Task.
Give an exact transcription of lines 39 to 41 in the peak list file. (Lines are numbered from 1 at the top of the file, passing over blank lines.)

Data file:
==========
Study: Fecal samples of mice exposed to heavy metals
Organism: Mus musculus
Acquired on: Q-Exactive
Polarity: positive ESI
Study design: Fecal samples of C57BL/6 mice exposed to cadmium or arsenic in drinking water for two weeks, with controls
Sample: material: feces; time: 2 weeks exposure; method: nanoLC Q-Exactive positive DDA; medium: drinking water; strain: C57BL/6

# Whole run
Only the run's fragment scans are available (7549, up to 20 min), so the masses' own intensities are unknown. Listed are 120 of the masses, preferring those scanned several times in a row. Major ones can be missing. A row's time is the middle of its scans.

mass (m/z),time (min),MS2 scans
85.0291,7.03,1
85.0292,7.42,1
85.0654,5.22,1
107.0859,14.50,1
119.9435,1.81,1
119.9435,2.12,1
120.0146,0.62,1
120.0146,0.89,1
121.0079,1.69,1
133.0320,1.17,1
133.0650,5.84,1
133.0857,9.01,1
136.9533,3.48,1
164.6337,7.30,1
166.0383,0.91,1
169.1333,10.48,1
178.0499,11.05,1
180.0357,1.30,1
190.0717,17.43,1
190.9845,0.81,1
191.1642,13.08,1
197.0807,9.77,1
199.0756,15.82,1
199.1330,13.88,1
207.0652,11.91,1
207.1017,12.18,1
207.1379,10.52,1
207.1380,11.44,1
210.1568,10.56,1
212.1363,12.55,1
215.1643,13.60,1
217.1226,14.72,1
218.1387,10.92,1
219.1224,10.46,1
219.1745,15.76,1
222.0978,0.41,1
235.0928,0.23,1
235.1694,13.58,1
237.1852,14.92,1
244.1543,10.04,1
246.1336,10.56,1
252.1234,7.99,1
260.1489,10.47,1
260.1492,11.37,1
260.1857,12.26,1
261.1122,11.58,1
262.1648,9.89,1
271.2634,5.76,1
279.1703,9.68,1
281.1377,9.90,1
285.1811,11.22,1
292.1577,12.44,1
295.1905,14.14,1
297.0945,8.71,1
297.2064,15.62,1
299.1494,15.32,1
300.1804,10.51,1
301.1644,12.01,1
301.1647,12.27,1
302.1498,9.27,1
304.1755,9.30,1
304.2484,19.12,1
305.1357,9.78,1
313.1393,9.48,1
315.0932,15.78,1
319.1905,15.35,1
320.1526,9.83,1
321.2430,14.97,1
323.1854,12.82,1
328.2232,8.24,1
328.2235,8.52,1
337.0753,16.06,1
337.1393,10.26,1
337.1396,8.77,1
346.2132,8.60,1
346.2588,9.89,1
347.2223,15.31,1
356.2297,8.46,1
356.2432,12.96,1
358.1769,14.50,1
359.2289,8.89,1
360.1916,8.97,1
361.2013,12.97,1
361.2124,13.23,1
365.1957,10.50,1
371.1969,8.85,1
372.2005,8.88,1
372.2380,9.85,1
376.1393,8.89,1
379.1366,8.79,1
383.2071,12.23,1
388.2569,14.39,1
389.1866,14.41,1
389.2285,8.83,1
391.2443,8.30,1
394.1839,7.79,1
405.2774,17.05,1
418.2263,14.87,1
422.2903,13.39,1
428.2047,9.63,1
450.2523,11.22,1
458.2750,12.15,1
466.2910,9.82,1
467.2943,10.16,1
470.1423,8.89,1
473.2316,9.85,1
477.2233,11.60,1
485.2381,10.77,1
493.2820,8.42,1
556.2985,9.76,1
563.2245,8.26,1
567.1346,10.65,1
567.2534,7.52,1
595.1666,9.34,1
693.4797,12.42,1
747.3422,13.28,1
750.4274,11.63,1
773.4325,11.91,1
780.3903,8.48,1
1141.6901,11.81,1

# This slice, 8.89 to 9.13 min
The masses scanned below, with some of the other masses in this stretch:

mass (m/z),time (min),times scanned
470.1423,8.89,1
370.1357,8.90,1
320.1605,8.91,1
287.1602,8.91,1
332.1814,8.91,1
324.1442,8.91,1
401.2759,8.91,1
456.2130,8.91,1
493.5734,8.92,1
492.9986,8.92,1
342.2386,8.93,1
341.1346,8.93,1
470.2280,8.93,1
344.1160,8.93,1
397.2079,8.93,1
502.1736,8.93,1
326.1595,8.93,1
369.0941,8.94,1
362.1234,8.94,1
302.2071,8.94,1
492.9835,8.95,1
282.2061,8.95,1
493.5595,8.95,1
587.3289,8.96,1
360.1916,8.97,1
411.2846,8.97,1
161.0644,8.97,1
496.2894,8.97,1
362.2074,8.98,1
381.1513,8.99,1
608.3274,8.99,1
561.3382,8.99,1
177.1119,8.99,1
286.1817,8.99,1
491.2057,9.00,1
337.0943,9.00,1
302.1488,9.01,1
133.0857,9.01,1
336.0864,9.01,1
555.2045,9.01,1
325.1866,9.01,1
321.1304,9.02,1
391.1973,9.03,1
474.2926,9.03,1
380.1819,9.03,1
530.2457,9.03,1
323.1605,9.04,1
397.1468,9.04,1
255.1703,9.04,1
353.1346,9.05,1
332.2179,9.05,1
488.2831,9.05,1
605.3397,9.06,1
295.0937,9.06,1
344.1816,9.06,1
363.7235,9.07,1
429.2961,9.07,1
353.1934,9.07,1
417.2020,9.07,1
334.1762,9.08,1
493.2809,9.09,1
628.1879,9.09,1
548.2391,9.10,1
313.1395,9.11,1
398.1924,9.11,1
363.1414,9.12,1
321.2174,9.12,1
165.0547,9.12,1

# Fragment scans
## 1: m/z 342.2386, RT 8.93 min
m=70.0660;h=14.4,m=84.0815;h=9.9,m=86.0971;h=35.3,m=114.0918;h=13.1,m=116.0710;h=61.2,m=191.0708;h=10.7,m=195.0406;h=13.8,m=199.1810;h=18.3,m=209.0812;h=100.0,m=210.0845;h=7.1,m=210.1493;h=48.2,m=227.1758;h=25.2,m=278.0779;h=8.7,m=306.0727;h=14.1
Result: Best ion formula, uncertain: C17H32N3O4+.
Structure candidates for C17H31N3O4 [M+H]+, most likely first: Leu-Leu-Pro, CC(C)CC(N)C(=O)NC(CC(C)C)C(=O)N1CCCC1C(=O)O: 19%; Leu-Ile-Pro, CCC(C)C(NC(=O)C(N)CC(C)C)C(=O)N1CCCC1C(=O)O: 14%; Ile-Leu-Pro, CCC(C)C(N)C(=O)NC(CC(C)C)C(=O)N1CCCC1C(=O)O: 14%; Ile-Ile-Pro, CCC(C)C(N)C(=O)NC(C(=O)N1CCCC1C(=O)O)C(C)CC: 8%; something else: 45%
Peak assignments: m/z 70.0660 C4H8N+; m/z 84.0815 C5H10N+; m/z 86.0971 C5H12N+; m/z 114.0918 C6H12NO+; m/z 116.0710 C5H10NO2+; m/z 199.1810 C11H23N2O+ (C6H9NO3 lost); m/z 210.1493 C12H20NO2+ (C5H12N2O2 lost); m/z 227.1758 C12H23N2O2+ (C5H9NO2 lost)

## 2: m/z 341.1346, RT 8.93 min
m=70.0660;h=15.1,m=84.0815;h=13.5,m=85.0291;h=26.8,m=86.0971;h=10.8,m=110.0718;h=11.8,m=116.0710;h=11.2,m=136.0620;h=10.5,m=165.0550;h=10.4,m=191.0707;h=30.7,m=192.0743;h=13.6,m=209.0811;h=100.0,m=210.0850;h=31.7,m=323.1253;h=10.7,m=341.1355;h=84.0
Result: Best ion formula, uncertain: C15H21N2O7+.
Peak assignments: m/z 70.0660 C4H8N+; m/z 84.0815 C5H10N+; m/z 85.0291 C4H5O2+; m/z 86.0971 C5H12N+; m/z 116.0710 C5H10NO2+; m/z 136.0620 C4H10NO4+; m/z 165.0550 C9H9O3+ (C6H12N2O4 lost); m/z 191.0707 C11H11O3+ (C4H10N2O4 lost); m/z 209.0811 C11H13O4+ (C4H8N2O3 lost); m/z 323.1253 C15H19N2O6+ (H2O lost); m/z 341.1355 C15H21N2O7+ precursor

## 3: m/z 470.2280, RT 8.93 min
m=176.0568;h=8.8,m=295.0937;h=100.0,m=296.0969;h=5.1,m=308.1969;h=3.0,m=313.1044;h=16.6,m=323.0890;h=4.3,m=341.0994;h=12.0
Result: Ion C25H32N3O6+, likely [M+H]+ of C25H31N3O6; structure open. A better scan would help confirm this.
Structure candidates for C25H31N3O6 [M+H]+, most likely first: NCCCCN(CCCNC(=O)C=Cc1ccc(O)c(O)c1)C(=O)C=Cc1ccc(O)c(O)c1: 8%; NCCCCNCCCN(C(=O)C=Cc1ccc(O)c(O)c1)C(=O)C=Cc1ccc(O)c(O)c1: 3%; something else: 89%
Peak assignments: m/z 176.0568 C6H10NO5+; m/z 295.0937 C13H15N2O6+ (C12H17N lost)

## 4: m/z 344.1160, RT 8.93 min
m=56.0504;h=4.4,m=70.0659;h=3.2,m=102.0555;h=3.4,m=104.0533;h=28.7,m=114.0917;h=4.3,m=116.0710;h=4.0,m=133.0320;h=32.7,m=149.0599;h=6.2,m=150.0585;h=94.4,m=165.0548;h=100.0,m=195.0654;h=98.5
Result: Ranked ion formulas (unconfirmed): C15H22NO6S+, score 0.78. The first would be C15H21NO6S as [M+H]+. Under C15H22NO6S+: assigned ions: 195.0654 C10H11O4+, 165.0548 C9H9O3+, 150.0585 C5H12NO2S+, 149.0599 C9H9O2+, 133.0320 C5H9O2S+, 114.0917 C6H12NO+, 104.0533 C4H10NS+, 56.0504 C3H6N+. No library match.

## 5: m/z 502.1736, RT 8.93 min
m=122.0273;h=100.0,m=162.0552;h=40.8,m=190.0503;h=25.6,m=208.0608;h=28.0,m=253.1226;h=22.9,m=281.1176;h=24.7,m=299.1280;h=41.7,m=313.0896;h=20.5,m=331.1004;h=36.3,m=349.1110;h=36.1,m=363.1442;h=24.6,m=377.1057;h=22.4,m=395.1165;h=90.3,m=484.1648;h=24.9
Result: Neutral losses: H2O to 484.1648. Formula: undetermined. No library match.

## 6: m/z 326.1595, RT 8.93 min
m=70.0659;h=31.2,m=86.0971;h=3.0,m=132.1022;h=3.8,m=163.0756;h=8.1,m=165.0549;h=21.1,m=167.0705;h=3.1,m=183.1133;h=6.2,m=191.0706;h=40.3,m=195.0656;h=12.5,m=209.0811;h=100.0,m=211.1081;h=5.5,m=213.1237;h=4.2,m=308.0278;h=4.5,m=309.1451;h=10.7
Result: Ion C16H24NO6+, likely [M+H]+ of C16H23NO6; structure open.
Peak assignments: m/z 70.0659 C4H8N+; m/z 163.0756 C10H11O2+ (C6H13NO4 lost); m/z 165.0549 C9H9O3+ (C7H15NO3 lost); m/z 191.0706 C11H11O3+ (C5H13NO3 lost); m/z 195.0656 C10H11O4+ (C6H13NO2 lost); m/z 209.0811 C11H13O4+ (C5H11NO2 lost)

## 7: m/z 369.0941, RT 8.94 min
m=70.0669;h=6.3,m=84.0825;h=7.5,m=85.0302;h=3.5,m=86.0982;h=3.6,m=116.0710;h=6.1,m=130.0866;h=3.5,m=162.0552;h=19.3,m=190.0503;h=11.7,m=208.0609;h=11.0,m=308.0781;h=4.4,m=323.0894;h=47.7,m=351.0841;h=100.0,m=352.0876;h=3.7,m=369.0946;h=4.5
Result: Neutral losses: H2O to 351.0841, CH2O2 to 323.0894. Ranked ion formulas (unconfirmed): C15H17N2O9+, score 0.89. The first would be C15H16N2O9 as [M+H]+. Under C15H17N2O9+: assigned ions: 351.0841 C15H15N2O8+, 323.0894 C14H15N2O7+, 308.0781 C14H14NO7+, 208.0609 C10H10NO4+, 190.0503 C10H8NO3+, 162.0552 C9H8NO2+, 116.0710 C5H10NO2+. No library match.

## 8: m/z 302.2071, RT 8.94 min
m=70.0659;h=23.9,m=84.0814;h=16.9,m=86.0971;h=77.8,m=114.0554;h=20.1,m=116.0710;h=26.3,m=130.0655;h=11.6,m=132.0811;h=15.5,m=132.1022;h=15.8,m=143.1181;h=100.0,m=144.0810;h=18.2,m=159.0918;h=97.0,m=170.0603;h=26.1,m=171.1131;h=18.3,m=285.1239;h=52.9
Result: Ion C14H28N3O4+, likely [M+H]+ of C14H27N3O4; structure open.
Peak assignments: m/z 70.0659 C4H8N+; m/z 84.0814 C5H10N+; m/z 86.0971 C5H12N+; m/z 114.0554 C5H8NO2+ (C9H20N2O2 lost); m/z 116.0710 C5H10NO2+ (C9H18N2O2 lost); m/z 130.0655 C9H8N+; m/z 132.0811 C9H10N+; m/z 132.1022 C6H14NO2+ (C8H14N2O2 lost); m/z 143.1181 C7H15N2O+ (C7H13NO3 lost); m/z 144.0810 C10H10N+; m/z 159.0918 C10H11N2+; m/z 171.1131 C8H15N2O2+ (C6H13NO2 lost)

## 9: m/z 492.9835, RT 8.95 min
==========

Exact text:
212.1363,12.55,1
215.1643,13.60,1
217.1226,14.72,1